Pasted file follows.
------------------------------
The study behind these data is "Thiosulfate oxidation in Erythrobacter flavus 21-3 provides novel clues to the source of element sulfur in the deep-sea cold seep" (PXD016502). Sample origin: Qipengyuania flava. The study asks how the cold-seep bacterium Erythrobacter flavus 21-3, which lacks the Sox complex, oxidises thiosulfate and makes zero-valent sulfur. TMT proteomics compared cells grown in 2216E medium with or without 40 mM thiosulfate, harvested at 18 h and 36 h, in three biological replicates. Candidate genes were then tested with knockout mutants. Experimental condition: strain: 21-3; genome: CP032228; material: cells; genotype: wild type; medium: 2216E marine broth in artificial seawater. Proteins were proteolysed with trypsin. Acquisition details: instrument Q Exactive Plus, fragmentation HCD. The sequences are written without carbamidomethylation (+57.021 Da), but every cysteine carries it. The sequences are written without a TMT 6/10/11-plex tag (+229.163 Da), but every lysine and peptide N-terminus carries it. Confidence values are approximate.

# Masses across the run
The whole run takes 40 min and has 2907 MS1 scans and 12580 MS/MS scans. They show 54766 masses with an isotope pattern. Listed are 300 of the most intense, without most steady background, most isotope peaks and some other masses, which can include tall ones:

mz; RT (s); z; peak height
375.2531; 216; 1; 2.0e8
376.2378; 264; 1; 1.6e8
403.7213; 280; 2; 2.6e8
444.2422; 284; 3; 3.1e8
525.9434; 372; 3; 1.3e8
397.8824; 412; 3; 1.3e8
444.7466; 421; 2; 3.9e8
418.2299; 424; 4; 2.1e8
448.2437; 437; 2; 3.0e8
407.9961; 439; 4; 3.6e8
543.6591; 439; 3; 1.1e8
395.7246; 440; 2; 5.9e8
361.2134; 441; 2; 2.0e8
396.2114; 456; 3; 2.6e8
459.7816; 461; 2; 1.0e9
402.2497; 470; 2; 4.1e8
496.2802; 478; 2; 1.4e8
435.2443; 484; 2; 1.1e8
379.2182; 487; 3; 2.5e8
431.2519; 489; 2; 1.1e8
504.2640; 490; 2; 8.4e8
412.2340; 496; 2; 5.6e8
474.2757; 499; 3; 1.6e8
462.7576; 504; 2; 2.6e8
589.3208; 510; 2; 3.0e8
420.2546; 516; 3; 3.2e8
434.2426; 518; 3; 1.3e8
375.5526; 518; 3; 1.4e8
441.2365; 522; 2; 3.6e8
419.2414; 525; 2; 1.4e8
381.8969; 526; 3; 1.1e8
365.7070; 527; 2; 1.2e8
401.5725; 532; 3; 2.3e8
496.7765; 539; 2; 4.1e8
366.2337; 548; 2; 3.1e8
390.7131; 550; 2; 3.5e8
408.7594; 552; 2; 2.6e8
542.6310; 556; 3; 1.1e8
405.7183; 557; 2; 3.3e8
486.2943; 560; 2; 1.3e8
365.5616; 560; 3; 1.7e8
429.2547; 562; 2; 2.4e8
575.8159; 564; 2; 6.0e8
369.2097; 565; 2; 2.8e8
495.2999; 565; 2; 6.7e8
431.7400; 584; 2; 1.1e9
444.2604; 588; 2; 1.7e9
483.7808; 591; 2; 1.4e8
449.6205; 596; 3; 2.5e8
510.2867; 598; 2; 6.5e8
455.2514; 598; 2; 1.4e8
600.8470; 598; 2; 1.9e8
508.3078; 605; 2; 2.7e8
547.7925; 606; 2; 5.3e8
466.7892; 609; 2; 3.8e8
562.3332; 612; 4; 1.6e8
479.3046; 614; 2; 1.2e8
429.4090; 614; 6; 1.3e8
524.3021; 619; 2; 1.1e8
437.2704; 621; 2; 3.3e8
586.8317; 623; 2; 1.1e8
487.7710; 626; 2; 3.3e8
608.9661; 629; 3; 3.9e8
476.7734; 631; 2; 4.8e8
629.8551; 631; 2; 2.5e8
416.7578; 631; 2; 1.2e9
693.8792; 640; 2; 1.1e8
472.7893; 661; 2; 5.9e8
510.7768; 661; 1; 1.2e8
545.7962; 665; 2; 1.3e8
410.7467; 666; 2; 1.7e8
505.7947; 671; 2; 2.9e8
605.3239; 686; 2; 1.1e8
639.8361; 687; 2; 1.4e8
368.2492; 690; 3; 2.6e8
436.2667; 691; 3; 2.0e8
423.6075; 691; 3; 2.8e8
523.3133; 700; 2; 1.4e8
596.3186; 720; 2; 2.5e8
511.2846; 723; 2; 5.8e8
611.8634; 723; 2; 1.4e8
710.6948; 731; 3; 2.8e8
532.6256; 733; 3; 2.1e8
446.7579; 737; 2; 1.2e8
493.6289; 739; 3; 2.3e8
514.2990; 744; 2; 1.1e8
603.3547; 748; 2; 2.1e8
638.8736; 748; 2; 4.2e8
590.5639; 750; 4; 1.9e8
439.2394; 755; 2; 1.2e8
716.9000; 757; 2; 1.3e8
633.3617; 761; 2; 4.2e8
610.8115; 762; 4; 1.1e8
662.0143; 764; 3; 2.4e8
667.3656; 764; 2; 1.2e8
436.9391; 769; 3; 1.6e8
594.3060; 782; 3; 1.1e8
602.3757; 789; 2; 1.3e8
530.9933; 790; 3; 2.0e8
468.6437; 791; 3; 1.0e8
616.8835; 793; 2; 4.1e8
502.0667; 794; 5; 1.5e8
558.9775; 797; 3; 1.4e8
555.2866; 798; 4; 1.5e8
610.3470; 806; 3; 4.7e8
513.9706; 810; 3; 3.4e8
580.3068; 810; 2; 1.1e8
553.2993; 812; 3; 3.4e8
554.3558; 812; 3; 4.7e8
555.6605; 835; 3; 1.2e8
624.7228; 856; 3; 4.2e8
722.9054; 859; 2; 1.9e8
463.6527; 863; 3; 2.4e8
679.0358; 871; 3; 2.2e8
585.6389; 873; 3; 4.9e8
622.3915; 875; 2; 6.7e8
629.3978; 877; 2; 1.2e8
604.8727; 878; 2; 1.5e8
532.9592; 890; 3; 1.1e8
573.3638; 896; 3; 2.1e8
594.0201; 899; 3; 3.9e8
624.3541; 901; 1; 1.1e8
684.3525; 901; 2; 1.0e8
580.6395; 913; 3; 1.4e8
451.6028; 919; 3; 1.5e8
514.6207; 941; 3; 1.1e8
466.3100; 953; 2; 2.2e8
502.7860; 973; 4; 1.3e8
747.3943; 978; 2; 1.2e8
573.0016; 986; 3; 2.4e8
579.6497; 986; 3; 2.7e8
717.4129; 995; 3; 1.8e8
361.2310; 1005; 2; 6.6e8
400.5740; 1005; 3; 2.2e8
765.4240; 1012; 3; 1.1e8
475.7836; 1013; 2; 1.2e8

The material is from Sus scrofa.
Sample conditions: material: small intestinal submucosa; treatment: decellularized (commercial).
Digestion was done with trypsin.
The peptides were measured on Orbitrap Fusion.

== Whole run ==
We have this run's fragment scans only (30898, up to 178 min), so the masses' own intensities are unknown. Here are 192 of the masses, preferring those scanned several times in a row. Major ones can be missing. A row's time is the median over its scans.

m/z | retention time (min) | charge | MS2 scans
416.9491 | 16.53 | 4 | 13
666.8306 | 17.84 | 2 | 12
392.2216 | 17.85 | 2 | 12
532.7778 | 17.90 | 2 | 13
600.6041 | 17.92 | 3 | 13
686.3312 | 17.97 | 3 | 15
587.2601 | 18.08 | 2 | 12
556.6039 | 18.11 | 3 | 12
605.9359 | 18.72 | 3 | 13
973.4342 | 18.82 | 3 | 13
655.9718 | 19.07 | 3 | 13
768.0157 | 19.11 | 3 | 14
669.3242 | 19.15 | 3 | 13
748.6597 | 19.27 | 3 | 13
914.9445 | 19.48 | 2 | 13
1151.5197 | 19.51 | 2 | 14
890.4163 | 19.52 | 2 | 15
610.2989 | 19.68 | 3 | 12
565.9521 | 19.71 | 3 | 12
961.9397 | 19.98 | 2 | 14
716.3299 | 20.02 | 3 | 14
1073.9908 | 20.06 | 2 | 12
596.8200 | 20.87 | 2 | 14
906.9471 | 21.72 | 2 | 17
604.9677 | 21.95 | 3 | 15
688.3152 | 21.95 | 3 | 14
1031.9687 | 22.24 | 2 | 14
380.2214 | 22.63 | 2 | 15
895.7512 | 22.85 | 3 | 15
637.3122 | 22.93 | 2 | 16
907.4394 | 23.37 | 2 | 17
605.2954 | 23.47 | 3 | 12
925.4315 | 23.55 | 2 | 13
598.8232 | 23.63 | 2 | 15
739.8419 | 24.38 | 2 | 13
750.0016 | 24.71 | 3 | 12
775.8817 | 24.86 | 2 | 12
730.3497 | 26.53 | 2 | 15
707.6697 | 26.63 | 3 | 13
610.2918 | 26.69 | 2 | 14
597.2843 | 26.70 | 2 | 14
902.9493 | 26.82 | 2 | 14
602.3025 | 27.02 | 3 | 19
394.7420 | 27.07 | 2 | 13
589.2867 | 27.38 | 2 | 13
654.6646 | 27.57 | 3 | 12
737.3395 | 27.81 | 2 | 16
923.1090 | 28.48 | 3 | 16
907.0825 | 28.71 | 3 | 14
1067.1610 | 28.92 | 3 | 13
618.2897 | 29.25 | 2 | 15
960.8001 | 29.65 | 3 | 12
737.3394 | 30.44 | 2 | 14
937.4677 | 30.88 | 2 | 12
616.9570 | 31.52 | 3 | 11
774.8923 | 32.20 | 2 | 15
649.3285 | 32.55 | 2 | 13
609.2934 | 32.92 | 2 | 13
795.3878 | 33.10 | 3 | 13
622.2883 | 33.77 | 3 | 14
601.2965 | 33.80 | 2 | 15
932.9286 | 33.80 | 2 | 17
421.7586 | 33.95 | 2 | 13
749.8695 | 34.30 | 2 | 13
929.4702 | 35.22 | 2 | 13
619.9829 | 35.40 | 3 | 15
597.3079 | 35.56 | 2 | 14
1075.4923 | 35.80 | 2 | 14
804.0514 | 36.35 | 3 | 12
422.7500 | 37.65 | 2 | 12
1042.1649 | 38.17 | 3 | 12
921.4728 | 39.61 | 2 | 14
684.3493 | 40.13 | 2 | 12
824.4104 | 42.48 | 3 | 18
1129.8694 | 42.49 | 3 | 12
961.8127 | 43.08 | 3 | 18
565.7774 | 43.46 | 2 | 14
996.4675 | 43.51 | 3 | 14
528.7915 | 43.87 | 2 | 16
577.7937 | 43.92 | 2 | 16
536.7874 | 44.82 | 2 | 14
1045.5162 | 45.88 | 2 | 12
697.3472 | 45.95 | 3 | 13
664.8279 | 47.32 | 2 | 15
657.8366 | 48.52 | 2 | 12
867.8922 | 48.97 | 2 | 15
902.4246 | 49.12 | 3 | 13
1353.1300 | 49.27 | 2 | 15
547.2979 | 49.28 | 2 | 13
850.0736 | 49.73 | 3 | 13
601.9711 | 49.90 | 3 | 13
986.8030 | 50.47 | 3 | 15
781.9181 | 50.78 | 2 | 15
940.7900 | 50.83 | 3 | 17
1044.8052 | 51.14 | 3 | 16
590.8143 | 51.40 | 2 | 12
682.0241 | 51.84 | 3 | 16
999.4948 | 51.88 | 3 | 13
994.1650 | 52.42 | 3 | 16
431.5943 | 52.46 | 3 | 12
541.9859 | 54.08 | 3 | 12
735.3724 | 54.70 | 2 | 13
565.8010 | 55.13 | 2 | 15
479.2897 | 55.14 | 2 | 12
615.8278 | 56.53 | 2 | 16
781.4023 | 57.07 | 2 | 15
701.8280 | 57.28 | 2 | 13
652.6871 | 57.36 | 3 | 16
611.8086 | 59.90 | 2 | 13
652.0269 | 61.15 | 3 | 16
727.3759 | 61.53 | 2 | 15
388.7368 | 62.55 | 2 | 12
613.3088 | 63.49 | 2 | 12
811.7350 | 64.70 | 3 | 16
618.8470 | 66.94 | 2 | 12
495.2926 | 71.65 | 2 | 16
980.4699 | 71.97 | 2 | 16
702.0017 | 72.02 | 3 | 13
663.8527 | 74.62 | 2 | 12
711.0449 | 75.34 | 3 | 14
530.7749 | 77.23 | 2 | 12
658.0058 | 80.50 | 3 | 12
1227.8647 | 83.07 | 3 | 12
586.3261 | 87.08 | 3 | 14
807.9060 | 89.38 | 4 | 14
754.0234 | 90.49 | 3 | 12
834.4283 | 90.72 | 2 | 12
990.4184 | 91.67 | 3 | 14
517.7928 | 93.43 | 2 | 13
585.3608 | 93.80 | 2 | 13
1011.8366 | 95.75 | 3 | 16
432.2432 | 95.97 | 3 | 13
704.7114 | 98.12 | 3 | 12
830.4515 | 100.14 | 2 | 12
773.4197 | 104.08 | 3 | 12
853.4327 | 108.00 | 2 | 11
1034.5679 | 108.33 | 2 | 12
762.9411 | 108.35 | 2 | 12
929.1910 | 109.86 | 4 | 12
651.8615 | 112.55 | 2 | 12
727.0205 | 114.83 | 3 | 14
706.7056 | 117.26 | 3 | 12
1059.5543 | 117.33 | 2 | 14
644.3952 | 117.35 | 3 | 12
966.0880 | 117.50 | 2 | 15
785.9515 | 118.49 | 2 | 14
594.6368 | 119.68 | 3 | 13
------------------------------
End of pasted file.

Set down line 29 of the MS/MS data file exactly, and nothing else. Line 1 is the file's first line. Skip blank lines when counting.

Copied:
589.3208; 510; 2; 3.0e8